After one week of acclimation, all animals were assigned randomly to three groups with different treatments: i.e. (1) control group, (2) 10 Gy group, and (3) SAN+10 Gy group. For 10 Gy group, each mouse was placed in a separate plastic container and received whole body X-ray radiation using a PRIMUS accelerator (SIEMENS Medical Solutions, Erlangen, Germany). The absorbed dose rate was 2.0 Gy/min at a 100 cm distance. The mice were exposed to single radiation and the accumulated dose reached 10 Gy, which was determined using Fricke’s chemical dosimeter. Fresh air was continuously circulated in the radiation chamber to avoid the generation of hypoxic conditions. About 30 min before radiation, the mice in SAN+10 Gy group were administered intraperitoneally with SAN. SAN chloride hydrate (98% pure, Sigma-Chemical Co., St. Louis, MO) was dissolved in ethanol as stock solutions (3.32 mg/mL) and was previously configured to the desired concentration sing saline. The amount of 2.5 mg/kg body weight was selected based on our previous study (Xu et al., 2012XU, J.Y.; MENG, Q.H.; CHONG, Y.; JIAO, Y.; ZHAO, L.; ROSEN, E.M.; FAN, S. Sanguinarine inhibits growth of human cervical cancer cells through the induction of apoptosis. Oncol. Rep., v.28, n.6, p.2264-2270, 2012.). On the other hand, the same volume of saline solution was administered in control group and radiation group.

All animals were observed daily for any signs of radiation sickness, morbidity and mortality. Body weight and death number of mice were recorded daily. The percentage of surviving animals each day was used for survival analysis. Before treatment, daily consumption of chow and water was measured by subtracting from those that were not consumed after 24 h. The daily consumption was measured again between day 4 and day 5, where the day of radiation was indicated as day 0. The experiment did not end until the last mouse in the 10 Gy group or SAN+10 Gy group died.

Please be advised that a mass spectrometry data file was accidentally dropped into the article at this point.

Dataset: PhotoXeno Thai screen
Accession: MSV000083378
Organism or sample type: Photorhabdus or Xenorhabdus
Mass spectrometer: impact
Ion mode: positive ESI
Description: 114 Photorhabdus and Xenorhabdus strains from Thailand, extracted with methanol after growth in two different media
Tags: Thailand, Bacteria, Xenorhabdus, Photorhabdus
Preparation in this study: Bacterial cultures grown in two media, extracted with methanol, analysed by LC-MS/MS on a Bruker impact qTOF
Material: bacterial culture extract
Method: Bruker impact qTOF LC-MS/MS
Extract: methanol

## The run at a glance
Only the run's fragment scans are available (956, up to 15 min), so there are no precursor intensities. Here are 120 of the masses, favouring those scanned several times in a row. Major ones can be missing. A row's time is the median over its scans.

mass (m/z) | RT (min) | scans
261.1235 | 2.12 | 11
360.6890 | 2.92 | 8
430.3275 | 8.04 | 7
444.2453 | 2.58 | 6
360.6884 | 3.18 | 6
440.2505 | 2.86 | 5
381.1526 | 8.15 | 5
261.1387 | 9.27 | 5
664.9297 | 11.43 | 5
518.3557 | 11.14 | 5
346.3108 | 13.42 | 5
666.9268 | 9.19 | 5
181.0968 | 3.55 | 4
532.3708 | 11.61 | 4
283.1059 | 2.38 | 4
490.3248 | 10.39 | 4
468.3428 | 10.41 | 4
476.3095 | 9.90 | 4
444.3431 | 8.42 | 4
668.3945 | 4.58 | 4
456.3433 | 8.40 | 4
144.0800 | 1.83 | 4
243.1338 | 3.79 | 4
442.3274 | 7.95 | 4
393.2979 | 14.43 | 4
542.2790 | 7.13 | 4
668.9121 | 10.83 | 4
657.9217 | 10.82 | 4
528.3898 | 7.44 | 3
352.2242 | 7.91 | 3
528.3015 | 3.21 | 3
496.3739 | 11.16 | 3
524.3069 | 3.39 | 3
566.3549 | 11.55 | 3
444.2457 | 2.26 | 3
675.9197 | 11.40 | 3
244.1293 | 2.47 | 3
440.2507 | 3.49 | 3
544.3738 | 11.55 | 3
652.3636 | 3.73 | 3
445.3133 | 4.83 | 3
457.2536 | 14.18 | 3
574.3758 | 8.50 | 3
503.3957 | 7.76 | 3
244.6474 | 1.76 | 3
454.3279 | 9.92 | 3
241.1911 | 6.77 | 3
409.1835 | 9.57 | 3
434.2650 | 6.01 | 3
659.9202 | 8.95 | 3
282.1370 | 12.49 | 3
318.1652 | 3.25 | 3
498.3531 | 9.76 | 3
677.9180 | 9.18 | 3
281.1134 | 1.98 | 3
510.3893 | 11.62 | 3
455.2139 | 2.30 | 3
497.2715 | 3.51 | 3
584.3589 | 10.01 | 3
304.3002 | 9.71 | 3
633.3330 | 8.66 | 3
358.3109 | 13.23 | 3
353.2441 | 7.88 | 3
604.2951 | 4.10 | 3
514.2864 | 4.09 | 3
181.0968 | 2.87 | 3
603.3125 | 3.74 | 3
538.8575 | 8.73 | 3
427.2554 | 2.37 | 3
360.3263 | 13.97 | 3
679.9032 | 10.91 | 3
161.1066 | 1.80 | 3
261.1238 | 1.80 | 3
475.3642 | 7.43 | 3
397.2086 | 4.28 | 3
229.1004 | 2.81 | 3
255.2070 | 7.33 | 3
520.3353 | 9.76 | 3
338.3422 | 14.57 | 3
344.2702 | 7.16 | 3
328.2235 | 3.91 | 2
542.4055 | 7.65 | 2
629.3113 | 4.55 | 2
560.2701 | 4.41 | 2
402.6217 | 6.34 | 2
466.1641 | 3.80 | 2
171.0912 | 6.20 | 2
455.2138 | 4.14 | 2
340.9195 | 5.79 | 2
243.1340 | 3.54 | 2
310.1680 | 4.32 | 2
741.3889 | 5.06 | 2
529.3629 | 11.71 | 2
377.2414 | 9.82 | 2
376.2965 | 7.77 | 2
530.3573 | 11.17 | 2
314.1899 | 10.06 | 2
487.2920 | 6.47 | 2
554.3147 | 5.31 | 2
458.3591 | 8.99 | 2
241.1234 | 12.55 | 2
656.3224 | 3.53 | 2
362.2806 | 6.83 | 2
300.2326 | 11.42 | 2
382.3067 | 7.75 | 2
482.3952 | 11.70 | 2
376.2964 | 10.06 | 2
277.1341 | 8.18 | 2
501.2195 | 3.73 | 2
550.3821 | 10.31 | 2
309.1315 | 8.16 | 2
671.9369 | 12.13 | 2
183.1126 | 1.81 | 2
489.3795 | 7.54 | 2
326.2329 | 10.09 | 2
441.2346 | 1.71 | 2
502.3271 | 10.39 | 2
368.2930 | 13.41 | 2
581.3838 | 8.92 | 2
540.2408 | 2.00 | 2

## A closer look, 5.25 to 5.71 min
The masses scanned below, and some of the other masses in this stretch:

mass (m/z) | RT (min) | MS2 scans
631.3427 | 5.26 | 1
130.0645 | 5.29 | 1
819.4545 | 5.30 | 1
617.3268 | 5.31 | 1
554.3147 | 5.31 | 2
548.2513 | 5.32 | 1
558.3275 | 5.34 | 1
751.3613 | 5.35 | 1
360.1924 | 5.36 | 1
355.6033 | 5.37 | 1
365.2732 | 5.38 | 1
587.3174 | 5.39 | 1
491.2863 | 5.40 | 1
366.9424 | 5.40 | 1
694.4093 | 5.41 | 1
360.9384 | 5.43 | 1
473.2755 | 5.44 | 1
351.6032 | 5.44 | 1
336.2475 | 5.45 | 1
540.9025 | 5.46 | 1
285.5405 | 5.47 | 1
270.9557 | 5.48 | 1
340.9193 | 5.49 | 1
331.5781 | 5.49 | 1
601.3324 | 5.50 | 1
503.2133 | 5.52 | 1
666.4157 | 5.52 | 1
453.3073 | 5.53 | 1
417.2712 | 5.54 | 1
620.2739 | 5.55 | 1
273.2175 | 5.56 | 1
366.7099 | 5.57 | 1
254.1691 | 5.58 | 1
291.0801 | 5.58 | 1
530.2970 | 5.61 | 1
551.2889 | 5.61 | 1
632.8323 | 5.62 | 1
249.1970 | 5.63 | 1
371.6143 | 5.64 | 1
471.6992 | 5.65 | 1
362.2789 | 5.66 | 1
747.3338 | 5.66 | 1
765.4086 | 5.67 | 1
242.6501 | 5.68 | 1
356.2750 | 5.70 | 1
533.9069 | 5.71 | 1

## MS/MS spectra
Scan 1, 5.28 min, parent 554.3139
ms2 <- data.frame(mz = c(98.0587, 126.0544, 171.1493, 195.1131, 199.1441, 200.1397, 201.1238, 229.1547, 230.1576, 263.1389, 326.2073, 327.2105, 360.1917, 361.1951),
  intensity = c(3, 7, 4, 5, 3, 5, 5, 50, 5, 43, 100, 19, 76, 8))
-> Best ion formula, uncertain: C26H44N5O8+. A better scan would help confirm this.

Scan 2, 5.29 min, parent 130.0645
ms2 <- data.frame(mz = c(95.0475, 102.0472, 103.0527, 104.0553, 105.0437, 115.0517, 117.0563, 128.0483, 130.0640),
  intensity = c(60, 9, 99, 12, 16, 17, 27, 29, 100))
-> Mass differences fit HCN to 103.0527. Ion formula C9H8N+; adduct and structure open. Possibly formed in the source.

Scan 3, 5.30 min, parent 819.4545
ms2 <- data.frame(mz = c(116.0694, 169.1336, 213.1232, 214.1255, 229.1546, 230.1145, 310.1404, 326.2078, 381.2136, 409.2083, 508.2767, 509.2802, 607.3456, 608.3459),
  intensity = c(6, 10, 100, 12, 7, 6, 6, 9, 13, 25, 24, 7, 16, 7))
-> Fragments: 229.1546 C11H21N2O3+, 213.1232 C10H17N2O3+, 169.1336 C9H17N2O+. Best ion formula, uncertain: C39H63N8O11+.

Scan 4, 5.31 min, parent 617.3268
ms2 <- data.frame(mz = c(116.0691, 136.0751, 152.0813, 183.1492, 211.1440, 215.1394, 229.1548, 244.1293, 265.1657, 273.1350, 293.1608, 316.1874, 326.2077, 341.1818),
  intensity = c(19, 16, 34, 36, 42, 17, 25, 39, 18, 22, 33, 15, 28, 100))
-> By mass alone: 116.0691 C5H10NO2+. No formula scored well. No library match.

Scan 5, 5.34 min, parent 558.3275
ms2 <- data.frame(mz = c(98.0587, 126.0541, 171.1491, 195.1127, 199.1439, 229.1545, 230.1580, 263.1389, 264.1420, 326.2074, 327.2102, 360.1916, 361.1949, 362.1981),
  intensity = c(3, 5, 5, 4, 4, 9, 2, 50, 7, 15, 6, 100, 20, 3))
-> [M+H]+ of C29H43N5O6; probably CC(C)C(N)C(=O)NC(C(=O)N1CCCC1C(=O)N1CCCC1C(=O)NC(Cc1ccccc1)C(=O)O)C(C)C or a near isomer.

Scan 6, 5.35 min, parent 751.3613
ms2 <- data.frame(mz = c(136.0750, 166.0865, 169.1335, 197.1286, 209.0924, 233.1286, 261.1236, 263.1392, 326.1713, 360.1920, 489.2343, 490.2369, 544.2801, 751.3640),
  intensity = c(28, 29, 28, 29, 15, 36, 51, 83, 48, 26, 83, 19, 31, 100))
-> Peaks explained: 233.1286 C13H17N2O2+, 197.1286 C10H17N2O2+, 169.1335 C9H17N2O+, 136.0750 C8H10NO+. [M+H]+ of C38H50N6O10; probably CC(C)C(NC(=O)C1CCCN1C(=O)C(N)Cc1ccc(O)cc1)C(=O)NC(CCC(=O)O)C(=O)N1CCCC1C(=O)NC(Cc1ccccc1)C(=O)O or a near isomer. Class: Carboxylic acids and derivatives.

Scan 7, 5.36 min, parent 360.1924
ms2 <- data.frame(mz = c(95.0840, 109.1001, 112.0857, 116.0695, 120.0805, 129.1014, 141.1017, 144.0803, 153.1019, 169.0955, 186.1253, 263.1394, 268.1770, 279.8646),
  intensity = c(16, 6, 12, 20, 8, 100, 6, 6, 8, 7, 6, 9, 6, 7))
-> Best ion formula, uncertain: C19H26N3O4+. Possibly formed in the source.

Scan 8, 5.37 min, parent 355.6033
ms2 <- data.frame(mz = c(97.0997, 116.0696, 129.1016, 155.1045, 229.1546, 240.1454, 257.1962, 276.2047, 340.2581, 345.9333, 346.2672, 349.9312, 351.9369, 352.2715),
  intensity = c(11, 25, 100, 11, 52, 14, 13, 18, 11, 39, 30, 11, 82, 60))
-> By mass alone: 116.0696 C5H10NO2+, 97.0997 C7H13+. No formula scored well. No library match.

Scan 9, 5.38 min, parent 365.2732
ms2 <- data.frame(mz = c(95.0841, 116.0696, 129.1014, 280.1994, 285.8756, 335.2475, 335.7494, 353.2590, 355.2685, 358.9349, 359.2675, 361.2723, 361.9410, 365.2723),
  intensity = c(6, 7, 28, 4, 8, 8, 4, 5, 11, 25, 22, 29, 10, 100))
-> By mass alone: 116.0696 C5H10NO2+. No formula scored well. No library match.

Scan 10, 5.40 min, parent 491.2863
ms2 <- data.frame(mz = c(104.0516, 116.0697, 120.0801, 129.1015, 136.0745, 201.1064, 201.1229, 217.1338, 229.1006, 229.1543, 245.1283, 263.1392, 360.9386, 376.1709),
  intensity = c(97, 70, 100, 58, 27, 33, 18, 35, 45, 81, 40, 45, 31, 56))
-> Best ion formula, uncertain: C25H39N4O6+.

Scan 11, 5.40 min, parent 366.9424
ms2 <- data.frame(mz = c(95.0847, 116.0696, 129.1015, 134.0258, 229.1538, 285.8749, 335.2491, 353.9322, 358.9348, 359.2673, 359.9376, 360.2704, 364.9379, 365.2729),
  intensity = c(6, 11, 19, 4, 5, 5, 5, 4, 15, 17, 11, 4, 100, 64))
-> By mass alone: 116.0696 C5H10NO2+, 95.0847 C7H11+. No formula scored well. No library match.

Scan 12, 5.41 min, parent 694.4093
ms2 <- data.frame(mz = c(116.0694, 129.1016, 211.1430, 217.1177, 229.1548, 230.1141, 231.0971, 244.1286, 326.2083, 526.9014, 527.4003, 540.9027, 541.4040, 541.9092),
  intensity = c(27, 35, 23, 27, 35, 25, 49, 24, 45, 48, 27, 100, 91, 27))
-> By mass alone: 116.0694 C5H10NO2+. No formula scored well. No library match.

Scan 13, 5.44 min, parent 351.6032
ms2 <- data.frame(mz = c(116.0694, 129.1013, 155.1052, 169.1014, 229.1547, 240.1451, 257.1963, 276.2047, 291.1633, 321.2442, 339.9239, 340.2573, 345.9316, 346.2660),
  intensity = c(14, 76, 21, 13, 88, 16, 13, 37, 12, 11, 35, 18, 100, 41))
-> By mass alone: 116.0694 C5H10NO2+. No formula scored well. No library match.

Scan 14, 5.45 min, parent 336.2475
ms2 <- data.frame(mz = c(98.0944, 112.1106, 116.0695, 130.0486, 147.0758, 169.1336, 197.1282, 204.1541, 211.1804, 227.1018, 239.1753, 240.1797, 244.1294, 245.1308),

Autopsy and histopathological examinations

At day 5, five survived mice from each group were randomly selected and sacrificed by cervical dislocation under anesthesia. These mice were excluded in the final calculation of body weight change and survival rate. After weighing some organs, samples of the small intestine (1 cm segments at 5 cm proximal to the terminal ileum), lung, spleen and liver were fixed in 10 % buffered formaldehyde-saline solution. 5 μm sections of paraffin-embedded samples were stained with hematoxylin and eosin (Sigma-Aldrich) and were examined by a pathologist under blinded conditions. Furthermore, histopathological changes of the small intestine was evaluated using Chiu’s pathology grading system, which is classified into six grades based on changes in villi and glands of the intestinal mucosa from normal mucosal villi (grade 0) to disintegration of the lamina propria and hemorrhage (grade 5) (Chiu et al., 1970CHIU, C.J.; MCARDLE, A.H.; BROWN, R.; SCOTT, H.J.; GURD F.N. Intestinal mucosal lesion in low-flow states. I. A morphological, hemodynamic, and metabolic reappraisal. Arch. Surg., v.101, n.4, p.478-483, 1970.). The lung was evaluated using Lee’s pathology grading system based on pulmonary consolidation, parenchymal collapse, hemorrhage and alveolar from normal (score 0) to extensive damage (score 3) (Lee, Rhee, 2008LEE, K.H.; RHEE, K.H. Radioprotective effect of cyclo(L-phenylalanyl-L-prolyl) on irradiated rat lung. J. Microbiol. Biotechnol., v.18, n.2, p.369-376, 2008.).

Statistical analysis